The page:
Article 3 states that the Chief shall be held accountable to the Mayor only and shall make written and verbal reports thereto as the Mayor may require. This language is very clear to me as to who the Chief responds and would be ultimately answerable to.
However, I stand by present day Lawrason Act rules and regulations by which I am sworn to follow. R.S. 33:404 (A)(1) states that the mayor has the additional powers, duties and responsibilities: To supervise and direct the administration and operation of all departments, offices, and agencies, other than a police department with an elected Chief of Police, in conformity with ordinances and law: however, no ordinance may limit the authority granted to the Mayor by this provision. An administrative staff are subordinate to the Mayor. Mayor’s authority to hire and fire includes the power to suspend, according to (Bourgere vs Anzelmo, App 5 Cir.1988, 517 So.2d 1121)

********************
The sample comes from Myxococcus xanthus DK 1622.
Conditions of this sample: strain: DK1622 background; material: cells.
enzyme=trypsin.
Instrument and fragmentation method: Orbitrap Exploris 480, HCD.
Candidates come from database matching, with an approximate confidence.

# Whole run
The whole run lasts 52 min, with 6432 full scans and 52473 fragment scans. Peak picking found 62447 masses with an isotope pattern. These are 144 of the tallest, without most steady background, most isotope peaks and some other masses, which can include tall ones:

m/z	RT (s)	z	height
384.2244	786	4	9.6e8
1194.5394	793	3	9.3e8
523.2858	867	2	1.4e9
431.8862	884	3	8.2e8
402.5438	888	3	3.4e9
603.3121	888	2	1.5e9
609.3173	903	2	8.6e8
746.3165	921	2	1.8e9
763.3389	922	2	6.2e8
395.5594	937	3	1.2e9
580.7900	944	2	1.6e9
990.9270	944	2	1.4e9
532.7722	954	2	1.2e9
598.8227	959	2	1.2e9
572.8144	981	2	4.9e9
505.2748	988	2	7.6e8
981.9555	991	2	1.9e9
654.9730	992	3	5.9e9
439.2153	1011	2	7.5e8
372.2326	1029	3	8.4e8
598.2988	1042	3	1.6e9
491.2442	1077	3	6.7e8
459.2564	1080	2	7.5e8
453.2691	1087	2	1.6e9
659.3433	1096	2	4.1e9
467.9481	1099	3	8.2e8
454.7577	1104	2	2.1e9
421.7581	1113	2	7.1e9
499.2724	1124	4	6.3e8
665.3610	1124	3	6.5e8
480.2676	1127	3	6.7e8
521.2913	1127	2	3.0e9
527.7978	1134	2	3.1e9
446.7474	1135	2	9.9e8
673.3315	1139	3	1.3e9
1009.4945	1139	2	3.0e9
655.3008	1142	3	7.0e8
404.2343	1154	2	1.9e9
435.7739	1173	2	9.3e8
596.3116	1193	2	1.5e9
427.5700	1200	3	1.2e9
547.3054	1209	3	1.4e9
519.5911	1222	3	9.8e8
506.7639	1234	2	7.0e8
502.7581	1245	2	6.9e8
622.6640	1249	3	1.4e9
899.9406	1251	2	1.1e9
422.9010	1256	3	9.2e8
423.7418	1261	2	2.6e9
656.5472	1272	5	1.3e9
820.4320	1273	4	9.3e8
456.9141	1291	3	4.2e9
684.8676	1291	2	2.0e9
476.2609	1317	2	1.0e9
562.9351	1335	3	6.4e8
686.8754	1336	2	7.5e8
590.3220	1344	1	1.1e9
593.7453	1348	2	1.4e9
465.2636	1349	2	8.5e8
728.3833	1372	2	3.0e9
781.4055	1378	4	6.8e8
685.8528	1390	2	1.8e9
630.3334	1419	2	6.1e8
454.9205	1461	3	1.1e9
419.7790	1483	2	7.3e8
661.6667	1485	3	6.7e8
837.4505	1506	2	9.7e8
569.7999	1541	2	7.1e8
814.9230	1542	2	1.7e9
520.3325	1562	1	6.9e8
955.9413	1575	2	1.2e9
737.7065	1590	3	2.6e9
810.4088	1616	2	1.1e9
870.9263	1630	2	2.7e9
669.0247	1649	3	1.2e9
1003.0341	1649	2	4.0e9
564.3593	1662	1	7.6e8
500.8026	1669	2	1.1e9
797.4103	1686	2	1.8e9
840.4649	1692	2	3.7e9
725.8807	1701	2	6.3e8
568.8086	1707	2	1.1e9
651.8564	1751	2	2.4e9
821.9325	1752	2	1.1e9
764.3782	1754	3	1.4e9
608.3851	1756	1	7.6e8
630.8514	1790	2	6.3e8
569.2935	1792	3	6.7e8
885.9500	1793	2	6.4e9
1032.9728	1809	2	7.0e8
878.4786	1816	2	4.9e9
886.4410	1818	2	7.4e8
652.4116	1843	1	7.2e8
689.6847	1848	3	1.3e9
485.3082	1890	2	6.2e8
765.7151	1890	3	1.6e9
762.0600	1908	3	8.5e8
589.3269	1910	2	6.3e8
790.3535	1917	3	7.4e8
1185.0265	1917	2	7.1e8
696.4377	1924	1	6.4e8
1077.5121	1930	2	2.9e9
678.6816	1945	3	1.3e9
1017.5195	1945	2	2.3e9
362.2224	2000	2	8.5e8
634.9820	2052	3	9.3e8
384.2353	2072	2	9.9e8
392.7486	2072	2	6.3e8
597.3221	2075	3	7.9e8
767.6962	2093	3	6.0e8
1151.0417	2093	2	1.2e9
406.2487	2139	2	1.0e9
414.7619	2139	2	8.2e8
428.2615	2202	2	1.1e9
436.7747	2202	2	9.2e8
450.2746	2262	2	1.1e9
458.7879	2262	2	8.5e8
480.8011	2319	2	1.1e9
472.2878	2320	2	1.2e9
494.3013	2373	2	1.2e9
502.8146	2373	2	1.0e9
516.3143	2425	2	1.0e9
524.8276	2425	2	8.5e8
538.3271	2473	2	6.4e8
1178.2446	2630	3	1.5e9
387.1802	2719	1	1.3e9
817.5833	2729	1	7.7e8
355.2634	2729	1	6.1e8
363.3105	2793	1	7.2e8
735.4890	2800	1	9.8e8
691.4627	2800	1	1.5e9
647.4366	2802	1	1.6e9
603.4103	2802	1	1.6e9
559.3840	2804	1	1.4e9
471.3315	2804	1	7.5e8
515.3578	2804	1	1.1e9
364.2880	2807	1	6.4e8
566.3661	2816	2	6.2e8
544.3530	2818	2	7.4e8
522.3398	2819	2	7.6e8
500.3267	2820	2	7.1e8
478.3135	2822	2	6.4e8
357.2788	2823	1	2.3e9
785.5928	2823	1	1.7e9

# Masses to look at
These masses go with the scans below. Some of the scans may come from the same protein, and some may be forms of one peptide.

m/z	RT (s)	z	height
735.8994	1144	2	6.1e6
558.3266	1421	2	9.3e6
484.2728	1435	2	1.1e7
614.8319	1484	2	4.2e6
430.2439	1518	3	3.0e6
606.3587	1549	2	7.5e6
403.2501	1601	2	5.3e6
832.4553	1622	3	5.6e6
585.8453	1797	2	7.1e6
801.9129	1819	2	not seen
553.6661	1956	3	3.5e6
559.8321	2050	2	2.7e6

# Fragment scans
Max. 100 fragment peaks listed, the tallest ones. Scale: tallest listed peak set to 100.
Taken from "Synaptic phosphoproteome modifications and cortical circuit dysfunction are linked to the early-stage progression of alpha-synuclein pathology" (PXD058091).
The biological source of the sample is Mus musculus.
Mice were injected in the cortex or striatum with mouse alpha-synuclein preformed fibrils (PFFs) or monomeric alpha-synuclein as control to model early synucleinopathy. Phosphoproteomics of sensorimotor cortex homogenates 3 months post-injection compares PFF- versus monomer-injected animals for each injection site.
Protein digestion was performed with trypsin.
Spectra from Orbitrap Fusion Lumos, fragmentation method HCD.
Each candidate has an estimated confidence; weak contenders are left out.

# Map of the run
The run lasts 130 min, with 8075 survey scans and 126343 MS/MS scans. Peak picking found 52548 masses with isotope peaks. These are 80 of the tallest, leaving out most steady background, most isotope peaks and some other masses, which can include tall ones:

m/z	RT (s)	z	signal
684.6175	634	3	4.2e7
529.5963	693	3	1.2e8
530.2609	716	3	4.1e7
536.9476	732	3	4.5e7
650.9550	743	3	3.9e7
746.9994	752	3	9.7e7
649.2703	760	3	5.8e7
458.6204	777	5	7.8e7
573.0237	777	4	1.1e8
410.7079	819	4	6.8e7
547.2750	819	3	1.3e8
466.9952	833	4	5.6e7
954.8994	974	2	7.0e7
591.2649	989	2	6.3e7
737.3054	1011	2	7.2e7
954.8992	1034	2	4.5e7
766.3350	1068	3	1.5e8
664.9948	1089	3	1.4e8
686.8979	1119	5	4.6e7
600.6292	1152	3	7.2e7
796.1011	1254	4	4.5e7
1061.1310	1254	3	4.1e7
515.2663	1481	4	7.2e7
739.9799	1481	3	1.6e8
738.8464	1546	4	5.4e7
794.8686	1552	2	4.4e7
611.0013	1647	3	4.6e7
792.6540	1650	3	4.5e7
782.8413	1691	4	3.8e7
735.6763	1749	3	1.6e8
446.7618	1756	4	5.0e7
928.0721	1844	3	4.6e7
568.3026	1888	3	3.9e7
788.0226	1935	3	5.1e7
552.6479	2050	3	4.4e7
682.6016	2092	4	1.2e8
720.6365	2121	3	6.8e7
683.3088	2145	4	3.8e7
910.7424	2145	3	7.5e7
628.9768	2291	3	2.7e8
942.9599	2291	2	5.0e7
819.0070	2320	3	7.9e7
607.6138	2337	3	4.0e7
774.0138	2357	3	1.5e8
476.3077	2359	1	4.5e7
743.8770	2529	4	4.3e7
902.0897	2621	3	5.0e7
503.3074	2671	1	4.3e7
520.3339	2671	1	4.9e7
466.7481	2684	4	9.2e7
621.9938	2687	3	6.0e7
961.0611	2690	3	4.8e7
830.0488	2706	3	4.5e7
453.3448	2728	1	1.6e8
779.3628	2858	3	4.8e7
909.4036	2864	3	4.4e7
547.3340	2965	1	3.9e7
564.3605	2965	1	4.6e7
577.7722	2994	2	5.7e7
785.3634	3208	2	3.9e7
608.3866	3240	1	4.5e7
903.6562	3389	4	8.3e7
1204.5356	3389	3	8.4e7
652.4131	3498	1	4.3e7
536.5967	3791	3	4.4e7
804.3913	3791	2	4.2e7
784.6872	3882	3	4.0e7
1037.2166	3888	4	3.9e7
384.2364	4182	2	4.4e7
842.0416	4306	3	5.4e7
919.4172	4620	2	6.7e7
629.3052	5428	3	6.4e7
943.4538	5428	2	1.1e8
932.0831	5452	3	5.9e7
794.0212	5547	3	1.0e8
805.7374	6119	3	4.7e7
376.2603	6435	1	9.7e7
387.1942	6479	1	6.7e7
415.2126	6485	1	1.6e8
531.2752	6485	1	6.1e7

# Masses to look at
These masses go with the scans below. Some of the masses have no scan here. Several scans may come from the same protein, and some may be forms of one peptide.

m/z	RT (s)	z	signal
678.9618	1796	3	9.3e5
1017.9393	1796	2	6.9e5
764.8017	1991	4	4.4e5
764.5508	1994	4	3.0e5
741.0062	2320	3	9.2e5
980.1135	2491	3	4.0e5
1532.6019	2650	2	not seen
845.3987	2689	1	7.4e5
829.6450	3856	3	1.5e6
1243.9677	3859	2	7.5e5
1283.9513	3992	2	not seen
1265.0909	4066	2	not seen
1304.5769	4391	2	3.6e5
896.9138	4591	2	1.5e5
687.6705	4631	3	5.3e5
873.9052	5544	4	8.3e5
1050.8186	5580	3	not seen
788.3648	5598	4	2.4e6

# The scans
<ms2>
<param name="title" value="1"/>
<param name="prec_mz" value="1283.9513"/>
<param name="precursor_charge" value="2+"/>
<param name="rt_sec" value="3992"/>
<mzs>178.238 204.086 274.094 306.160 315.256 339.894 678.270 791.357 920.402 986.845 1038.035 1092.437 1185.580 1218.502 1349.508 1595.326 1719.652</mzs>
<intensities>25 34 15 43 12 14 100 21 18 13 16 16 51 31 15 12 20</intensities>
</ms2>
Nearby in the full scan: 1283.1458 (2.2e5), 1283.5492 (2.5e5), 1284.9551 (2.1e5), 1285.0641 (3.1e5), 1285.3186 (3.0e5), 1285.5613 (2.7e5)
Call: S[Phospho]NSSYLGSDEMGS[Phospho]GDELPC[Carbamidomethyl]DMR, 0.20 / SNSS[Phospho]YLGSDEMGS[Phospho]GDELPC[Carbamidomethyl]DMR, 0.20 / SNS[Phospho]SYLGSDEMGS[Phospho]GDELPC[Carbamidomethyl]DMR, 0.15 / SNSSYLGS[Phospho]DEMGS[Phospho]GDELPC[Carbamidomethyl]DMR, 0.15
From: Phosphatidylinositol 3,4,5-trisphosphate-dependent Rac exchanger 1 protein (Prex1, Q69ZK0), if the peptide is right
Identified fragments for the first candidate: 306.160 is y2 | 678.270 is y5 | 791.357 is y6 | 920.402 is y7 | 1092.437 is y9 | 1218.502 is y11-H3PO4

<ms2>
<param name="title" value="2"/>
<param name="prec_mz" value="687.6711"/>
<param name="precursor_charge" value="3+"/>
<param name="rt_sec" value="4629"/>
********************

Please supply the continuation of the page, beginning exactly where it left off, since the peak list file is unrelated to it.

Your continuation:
I would suggest that Alderman Stringer take the time to re-familiarize himself with the powers of the Board of Aldermen as prescribed by the Lawrason Act. The duties can be found in R.S. 33:362(A)(1) and states that outside of R.S. 33:404 (A)(3), board does not have authority to hire, five, or discipline municipal
employees or to review termination of municipal employees made by the Mayor. (AGO )12-0056).
I think it is unfortunate that we are so quick to judge and to utilize our authority to hurt and to condemn our fellowman. If you are ever falsely accused of an act of something that you have not done, you will understand why my reaction and response will always lean toward compassion and will always embrace the judicial principle of innocent until proven guilty.